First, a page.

Nonfiction > E.C. Stedman & E.M. Hutchinson, eds. > A Library of American Literature > 1861–1889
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Stedman and Hutchinson, comps.  A Library of American Literature:
An Anthology in Eleven Volumes.  1891.
Vols. IX–XI: Literature of the Republic, Part IV., 1861–1889
 
Hilda’s Little Hood
By Hjalmar Hjorth Boyesen (1848–1895)
 
[Idyls of Norway, and Other Poems. 1882.]

IN sooth I have forgotten, for it is long ago,
And winters twelve have hid it beneath their shrouds of snow;
And ’tisn’t well, the parson says, o’er bygone things to brood,
But, sure, it was the strangest tale, this tale of Hilda’s hood.
 
For Hilda was a merry maid, and wild as wild could be,        5
Among the parish maidens was none so fair as she;
Her eyes they shone with wilful mirth, and like a golden flood
Her sunny hair rolled downward from her little scarlet hood.
 
I once was out a-fishing, and, though sturdy at the oar,
My arms were growing weaker, and I was far from shore;        10
And angry squalls swept thickly from out the lurid skies,
And every landmark that I knew was hidden from mine eyes.
 
The gull’s shrill shriek above me, the sea’s strong bass beneath,
The numbness grew upon me with its chilling touch of death,—
And blackness gathered round me; then through the night’s dark shroud        15
A clear young voice came swiftly as an arrow cleaves the cloud.
 
It was a voice so mellow, so bright and warm and round,
As if a beam of sunshine had been melted into sound;
It fell upon my frozen nerves and thawed the springs of life;
I grasped the oar and strove afresh; it was a bitter strife.        20
 
The breakers roared about me, but the song took bolder flight,
And rose above the darkness like a beacon in the night;
And swift I steered and safely, struck shore, and by God’s rood,
Through gloom and spray I caught the gleam of Hilda’s scarlet hood.
 
The moon athwart the darkness broke a broad and misty way,        25
The dawn grew red beyond the sea and sent abroad the day;
And loud I prayed to God above to help me, if He could,
For deep into my soul had pierced that gleam from Hilda’s hood.
 
I sought her in the forest, I sought her on the strand,
The pine trees spread their dusky roof, bleak lay the glittering sand,        30
Until one Sabbath morning at the parish church I stood,
And saw, amid a throng of maids, the little scarlet hood.
 
Then straight my heart ran riot, and wild my pulses flew;
I strove in vain my flutter and my blushes to subdue;
“Why, Eric!” laughed a roguish maid, “your cheeks are red as blood;”        35
“It is the shine,” another cried, “from Hilda’s scarlet hood.”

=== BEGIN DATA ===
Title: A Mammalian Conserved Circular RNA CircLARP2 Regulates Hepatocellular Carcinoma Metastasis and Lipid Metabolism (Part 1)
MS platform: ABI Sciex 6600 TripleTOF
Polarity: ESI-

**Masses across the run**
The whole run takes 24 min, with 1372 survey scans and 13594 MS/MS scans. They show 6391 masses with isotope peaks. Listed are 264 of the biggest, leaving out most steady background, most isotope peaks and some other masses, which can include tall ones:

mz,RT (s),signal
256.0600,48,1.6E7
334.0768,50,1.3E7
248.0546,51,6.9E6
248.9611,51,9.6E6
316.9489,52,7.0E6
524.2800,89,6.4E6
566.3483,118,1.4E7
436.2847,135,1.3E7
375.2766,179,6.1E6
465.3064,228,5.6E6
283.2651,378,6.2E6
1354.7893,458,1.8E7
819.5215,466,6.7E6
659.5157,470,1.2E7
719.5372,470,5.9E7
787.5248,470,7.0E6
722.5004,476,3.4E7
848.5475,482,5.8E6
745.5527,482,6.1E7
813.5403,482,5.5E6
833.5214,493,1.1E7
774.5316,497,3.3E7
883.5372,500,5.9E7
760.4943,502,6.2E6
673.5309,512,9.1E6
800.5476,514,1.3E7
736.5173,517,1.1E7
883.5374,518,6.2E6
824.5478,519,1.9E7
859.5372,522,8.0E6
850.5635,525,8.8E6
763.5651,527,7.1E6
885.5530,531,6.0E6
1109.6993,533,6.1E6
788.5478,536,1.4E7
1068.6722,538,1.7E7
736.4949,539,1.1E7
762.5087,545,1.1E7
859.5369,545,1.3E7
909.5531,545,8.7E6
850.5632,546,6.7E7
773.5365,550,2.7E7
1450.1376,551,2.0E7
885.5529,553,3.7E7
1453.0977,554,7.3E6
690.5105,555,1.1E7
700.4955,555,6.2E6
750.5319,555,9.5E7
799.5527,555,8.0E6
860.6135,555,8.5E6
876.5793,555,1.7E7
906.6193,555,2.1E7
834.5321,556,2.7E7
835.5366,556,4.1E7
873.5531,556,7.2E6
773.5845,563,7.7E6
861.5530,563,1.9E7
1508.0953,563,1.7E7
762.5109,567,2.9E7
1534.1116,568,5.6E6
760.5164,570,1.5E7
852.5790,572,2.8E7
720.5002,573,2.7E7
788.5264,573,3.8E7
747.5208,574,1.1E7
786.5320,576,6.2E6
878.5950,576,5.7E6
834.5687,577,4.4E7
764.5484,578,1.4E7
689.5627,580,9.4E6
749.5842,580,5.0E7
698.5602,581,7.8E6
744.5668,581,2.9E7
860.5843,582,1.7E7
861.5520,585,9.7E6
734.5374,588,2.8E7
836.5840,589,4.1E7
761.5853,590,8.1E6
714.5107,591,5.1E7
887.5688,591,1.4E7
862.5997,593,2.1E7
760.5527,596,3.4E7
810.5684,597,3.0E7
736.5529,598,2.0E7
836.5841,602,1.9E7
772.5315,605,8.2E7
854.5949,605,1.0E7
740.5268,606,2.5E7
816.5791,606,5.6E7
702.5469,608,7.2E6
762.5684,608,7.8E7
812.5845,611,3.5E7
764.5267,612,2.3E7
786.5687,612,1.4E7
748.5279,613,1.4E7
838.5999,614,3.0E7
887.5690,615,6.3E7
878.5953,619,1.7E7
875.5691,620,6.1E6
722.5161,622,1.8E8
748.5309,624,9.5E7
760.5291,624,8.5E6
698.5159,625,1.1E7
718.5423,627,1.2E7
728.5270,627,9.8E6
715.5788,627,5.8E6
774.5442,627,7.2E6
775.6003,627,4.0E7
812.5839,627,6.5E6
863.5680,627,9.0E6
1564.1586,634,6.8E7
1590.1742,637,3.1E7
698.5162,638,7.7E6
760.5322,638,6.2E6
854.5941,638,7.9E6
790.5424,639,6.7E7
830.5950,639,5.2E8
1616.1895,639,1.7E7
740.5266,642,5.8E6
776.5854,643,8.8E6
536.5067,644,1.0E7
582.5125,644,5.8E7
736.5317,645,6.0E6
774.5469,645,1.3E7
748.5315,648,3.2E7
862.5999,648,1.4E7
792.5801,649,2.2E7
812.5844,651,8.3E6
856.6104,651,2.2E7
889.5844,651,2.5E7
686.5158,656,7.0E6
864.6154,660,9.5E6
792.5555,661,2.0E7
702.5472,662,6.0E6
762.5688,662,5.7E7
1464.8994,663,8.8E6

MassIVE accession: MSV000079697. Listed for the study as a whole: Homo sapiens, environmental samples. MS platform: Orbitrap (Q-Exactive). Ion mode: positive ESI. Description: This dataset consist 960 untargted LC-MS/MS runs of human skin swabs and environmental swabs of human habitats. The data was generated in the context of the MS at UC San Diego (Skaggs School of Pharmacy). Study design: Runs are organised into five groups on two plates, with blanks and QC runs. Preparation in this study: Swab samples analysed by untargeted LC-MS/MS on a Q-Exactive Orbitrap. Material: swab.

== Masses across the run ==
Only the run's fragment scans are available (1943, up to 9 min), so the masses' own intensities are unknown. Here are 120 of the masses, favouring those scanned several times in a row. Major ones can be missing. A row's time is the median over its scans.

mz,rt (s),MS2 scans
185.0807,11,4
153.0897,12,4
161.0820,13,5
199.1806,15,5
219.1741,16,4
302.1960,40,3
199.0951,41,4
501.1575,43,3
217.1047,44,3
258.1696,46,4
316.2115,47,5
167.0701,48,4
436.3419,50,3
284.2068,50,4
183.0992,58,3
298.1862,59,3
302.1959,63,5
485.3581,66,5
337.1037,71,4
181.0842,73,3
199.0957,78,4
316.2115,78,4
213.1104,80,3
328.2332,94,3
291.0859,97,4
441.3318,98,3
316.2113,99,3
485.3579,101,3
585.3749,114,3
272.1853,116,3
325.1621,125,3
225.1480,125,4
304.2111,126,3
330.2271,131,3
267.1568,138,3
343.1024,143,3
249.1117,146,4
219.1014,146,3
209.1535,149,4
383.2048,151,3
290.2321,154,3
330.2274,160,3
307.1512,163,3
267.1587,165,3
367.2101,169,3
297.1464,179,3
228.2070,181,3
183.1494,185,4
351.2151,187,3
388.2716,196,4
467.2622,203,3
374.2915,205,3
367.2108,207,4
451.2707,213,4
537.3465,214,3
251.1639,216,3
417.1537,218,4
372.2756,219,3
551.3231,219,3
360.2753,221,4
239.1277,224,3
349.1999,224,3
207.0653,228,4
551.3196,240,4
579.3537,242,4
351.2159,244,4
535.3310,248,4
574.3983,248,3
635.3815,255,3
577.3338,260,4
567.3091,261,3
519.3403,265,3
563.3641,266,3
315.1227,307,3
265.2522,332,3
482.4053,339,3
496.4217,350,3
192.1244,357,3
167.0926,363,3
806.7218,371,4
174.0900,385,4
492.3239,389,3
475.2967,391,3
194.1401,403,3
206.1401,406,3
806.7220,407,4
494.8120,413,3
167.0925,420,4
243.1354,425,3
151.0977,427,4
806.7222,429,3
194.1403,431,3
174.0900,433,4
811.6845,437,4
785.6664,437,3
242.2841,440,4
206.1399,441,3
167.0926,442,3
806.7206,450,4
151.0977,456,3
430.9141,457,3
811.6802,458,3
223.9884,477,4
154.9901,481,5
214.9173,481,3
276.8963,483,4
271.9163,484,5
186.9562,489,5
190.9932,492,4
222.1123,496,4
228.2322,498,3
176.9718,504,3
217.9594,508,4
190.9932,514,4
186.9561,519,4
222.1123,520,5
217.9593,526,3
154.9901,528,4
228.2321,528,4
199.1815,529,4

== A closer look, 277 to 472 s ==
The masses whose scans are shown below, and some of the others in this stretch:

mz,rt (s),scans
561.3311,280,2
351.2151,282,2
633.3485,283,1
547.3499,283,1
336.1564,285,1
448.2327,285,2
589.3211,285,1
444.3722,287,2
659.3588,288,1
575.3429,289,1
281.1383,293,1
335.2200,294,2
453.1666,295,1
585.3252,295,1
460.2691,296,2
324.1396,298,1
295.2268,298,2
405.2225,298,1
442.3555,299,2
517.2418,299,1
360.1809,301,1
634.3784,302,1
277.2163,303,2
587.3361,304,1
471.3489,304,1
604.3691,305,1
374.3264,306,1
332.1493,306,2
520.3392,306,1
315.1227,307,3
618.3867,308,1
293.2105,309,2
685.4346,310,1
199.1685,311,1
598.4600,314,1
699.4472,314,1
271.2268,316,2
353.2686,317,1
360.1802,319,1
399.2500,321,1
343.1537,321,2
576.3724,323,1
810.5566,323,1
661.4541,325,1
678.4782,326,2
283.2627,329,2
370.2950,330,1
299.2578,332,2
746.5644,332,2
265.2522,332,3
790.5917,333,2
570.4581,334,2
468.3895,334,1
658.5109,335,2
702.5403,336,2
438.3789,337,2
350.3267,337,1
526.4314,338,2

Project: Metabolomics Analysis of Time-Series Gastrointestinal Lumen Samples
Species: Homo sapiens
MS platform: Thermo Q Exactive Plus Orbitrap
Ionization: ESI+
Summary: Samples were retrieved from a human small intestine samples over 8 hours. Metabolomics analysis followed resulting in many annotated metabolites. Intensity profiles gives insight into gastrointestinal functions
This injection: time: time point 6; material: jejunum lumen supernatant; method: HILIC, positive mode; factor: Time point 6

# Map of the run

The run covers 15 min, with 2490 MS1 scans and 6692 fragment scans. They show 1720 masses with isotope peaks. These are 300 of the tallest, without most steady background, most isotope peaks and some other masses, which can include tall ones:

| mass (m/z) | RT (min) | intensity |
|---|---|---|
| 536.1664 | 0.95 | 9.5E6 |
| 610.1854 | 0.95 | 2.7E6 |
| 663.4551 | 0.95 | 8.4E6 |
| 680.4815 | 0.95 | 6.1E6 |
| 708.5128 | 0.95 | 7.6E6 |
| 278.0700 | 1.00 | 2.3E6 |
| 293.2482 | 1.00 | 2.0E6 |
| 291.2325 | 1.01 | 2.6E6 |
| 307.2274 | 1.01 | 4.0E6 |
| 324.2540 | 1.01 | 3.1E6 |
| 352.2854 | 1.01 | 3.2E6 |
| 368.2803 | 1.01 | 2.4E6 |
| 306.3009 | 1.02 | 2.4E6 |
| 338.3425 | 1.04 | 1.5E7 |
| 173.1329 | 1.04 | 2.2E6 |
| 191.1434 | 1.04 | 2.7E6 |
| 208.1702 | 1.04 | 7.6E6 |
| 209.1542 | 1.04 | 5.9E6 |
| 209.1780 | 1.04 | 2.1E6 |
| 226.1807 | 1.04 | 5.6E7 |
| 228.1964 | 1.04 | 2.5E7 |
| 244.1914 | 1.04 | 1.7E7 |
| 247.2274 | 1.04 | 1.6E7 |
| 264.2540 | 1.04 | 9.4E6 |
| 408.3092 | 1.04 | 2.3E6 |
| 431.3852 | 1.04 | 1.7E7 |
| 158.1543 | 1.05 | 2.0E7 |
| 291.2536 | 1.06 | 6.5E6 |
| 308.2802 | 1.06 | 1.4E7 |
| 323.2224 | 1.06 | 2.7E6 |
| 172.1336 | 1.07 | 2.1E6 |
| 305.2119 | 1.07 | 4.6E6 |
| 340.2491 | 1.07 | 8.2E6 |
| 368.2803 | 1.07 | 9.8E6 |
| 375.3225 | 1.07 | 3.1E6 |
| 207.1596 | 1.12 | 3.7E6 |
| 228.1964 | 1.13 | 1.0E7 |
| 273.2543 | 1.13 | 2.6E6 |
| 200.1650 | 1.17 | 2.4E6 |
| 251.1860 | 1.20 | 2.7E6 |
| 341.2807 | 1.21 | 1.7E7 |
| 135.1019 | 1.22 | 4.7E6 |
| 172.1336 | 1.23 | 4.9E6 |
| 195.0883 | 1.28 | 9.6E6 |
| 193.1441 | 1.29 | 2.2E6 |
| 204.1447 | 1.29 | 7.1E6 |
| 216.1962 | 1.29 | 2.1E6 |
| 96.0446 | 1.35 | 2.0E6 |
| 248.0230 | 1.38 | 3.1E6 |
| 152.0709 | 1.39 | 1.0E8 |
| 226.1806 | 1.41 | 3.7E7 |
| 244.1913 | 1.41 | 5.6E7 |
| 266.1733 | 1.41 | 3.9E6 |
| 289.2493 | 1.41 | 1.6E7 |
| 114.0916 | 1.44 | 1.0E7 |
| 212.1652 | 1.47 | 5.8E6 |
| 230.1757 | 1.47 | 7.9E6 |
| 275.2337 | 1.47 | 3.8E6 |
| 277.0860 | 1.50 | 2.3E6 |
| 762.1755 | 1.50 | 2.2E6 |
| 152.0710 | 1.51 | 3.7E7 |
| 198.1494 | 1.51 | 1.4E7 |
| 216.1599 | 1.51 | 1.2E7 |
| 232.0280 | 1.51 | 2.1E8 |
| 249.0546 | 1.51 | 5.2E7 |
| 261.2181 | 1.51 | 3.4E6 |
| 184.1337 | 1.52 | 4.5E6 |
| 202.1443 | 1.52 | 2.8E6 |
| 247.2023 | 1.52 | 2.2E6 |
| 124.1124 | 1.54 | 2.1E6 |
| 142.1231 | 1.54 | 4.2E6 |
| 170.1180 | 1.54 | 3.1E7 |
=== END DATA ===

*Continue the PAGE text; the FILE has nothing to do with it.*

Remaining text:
I answered not, for ’tis not safe to banter with a girl;
The trees, the church, the belfry danced about me in a whirl;
I was as dizzy as a moth that flutters round the flame;
I turned about, and twirled my cap, but could not speak for shame.        40
 
But that same Sabbath evening, as I sauntered o’er the beach
And cursed that foolish heart of mine for choking up my speech,
I spied, half wrapped in shadow at the margin of the wood,
The wavy mass of sunshine that broke from Hilda’s hood.
 
With quickened breath on tiptoe across the sand I stepped;        45
Her face was hidden in her lap, as though she mused or slept;
The hood had glided backward o’er the hair that downward rolled,
Like some large petal of a flower upon a stream of gold.
 
“Fair Hilda,” so I whispered, as I bended to her ear;
She started up and smiled at me without surprise or fear.        50
“I love you, Hilda,” said I; then in whispers more subdued:
“Love me again, or wear no more that little scarlet hood.”
 
“Why, Eric,” cried she, laughing, “how can you talk so wild?
I was confirmed last Easter, half maid and half a child,
But since you are so stubborn—no, no; I never could—        55
Unless you guess what’s written in my little scarlet hood.”
 
“I cannot, fairest Hilda,” quoth I with mournful mien,
While with my hand I gently, and by the maid unseen,
Snatched from the clustering wavelets the brightly flaming thing,
And saw naught there but stitches small, crosswise meandering.        60
 
“There’s nothing in your hood, love,” I cried with heedless mirth.
“Well,” laughed she, “out of nothing God made both heaven and earth;
But since the earth to you and me as heritage was given,
I’ll only try to make for you a little bit of heaven.”
 
 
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